I bought A Year Without 'Made In China' because it received very nice comments from disparate sources. The author, tired of seeing "Made in China" on so much merchandise, especially on the Christmas gifts of 2005, decided to see what it would be like to go on a full year boycott of anything made in that country.

It's a painful revelation especially if you have become accustomed to sunglasses, almost any kind of footwear (but flip-flops and tennis shoes especially), children's toys, staples, ink cartridges, almost any small (or not so small) electrical appliance, and costume jewelry.

Bongiorni leads us through a variety of events that demand replacement purchases and holidays which carry with them the expectation of gifting. If you, like she, decide to opt against Chinese merchandise, your shopping will be far more difficult or far more expensive — or both. In addition to the book's success in illustrating this, it is also a not-so-subtle screed aimed at Wal-Mart. In fact, Bongiorni admits she doesn't like the chain and uses it frequently as a punching bag.

Her husband (the "Weak Link") and two children are cajoled into joining her on this quest. Their initial support is less than whole hearted but in traditional American fashion, acquiesce to Mom. Obviously, they encounter many problems - otherwise this wouldn't have been a book, but a long essay - and, in fact, that is what it should have been. After a very short while the problems become predictable as do the various participants' reactions to them. What begins as an interesting study turns into a forecastable whine … much of it with merit.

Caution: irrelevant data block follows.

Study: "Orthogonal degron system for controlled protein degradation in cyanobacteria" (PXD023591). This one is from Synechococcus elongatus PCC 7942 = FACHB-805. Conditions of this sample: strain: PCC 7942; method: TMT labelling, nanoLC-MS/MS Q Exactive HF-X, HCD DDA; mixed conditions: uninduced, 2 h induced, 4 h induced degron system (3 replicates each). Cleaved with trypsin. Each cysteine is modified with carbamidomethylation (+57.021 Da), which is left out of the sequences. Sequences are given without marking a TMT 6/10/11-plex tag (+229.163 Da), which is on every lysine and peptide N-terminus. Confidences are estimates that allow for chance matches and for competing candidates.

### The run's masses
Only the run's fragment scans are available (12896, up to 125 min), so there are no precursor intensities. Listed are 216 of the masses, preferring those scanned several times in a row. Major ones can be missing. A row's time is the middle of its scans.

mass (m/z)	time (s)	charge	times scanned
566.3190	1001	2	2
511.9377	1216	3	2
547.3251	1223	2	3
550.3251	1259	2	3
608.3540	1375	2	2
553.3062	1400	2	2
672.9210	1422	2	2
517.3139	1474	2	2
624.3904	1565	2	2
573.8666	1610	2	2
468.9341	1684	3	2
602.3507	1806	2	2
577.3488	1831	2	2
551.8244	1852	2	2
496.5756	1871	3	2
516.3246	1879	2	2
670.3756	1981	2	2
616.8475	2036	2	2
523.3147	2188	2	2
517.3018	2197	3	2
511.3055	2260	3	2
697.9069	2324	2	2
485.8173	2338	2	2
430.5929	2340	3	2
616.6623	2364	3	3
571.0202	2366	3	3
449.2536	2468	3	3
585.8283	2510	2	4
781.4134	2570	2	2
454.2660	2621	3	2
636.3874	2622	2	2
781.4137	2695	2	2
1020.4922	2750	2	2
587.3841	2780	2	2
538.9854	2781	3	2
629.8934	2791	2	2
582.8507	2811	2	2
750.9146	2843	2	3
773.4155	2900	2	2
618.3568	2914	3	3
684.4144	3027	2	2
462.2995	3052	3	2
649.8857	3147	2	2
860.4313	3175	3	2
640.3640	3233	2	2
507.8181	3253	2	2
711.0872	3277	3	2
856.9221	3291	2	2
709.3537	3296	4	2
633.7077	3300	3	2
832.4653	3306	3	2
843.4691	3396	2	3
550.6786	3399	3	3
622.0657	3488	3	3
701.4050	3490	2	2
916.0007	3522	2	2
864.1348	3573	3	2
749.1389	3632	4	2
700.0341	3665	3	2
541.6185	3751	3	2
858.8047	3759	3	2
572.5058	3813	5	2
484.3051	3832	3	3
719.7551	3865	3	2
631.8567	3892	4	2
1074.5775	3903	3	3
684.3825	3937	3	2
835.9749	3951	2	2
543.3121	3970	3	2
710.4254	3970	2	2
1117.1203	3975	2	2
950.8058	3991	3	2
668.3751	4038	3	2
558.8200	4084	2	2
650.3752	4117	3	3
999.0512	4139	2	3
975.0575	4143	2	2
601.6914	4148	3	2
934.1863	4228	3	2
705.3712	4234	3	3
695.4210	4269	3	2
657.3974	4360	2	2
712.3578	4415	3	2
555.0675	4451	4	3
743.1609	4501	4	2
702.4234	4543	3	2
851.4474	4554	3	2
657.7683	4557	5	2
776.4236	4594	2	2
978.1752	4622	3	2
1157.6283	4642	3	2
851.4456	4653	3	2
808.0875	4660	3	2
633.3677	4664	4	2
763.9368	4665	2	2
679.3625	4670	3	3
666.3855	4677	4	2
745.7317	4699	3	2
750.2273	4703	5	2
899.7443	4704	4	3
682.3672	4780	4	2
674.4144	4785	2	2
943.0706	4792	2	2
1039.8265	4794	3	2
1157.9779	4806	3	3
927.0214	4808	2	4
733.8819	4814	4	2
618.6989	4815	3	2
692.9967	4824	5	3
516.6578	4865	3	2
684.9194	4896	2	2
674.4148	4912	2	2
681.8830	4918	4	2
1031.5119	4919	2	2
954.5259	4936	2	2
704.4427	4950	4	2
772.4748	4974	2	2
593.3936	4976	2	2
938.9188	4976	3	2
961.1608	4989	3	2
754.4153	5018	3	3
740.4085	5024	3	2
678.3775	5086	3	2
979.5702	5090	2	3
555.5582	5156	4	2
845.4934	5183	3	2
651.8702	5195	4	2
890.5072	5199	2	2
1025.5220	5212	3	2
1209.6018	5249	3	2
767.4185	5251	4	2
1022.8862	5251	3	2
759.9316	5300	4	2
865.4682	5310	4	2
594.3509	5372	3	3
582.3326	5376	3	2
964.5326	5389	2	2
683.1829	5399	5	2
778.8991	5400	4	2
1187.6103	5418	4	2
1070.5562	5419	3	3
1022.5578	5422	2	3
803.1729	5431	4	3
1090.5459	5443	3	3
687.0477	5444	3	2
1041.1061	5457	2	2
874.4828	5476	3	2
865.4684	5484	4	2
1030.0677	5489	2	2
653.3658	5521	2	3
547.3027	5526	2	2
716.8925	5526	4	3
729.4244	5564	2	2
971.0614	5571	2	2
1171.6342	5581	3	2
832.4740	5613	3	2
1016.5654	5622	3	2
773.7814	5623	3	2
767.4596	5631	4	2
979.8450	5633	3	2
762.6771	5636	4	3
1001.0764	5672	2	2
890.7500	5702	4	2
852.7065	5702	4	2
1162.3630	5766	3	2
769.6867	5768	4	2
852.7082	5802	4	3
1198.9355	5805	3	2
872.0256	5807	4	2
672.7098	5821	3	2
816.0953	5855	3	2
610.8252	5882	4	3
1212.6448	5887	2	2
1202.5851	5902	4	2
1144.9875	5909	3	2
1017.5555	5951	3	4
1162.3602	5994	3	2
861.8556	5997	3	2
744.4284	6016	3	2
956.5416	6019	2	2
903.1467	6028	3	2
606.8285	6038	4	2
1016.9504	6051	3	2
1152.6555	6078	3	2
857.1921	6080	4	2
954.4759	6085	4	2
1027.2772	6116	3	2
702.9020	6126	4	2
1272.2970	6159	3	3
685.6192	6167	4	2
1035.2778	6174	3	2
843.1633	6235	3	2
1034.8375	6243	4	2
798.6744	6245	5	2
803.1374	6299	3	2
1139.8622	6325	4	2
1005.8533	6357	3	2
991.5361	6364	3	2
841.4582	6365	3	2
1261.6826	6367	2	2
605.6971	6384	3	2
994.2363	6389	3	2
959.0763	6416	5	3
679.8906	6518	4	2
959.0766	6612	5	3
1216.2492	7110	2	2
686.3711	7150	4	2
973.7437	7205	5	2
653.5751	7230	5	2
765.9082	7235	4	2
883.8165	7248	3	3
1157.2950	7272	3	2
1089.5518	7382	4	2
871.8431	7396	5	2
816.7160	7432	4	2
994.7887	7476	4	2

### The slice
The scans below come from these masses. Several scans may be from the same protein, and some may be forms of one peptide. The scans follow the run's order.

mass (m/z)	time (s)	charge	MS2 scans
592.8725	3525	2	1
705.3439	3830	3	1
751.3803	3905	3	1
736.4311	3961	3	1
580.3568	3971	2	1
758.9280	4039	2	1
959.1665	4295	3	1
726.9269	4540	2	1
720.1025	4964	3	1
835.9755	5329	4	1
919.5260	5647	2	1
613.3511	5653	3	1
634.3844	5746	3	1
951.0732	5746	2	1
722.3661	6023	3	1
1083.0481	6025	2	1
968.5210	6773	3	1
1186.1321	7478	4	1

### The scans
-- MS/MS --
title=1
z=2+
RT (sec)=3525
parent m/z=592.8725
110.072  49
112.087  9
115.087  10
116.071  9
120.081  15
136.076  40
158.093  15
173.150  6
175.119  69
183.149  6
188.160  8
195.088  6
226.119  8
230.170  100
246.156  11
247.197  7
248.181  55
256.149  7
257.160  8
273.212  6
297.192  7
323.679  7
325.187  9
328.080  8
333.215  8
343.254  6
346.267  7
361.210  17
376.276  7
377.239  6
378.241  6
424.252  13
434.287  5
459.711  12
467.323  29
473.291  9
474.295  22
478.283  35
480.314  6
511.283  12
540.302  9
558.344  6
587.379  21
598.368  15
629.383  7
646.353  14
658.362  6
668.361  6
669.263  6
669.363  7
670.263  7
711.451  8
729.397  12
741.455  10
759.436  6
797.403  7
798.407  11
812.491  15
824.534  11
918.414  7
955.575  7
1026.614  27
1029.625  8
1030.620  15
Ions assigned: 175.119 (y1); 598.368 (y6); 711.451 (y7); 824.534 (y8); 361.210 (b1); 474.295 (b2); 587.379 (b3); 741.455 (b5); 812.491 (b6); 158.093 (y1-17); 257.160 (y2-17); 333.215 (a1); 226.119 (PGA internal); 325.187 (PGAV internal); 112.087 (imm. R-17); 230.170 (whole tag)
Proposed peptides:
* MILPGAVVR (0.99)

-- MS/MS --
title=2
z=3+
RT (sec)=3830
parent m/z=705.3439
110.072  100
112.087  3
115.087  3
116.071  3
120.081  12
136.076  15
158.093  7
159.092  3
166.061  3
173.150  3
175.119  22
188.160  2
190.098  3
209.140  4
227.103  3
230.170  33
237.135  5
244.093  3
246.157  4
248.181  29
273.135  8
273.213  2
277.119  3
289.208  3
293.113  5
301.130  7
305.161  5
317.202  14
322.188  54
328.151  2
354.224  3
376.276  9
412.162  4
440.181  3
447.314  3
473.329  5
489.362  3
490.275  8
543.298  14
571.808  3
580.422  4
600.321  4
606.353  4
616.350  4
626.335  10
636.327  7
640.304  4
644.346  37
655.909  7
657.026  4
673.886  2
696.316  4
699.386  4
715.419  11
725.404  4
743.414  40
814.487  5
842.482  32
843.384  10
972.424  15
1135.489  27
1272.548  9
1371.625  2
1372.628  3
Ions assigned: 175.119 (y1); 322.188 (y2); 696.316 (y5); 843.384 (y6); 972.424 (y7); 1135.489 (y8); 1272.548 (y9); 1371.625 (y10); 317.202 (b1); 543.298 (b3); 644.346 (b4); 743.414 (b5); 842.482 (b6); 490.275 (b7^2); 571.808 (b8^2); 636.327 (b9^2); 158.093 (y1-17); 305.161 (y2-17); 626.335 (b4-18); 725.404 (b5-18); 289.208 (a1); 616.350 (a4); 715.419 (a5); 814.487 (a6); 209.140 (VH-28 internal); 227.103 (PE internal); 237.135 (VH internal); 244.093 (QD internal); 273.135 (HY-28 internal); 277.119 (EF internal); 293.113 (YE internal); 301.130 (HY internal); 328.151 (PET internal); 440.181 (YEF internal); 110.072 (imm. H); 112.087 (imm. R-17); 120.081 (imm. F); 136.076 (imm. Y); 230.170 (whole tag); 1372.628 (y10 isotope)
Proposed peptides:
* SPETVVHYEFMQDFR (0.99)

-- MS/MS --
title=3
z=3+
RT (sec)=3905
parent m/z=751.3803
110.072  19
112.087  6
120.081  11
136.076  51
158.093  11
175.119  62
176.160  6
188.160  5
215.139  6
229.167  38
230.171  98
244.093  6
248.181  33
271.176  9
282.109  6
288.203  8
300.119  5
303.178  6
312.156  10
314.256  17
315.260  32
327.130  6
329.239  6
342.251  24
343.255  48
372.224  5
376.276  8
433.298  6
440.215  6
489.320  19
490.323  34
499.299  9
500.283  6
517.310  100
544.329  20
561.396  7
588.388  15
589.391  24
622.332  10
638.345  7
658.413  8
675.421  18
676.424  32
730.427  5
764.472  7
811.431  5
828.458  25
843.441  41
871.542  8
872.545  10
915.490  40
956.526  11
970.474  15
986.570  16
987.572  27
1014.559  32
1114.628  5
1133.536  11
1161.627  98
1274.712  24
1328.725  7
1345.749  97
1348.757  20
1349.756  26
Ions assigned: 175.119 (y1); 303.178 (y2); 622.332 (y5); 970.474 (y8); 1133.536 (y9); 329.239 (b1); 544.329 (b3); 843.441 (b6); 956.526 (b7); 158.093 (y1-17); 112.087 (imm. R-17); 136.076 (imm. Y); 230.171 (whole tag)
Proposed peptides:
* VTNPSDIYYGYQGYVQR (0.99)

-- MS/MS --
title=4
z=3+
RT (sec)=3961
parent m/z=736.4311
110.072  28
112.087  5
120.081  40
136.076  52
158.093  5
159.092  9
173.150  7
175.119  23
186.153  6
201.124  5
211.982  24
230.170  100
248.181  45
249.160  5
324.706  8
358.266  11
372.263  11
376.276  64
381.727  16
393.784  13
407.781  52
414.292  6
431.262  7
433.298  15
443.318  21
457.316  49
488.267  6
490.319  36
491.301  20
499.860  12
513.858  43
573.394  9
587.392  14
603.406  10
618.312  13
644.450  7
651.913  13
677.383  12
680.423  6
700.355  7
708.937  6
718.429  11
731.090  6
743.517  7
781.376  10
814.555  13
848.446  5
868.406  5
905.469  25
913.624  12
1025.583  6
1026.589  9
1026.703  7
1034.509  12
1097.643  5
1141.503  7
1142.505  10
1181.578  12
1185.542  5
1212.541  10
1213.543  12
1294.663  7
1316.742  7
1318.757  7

If there's a hero in the book it's her husband. Despite an eye problem he gets along for several months without sun glasses; his coffee is prepared by boiling water in a pot since a non-Chinese peculator is not to be found; and he learns to sew so that, using materials from a multitude of countries, he can make sleeping bags for his children.

Don't be confused (as her five-year-old son is) into believing that she dislikes the Chinese, it is quite the contrary, as she protests over and over again. Some twists occur at the conclusion, including the reaction of the Chinese press. It's an interesting story which reveals just how much we have become dependent on China for many of our (affordable) daily necessities. What is even more frightening, and which Bongiorni touches on briefly, is that if her boycott had included any product that had even one Chinese component…the boycott wouldn't have lasted anywhere near a year. In that case, ubiquitous takes on a whole new meaning.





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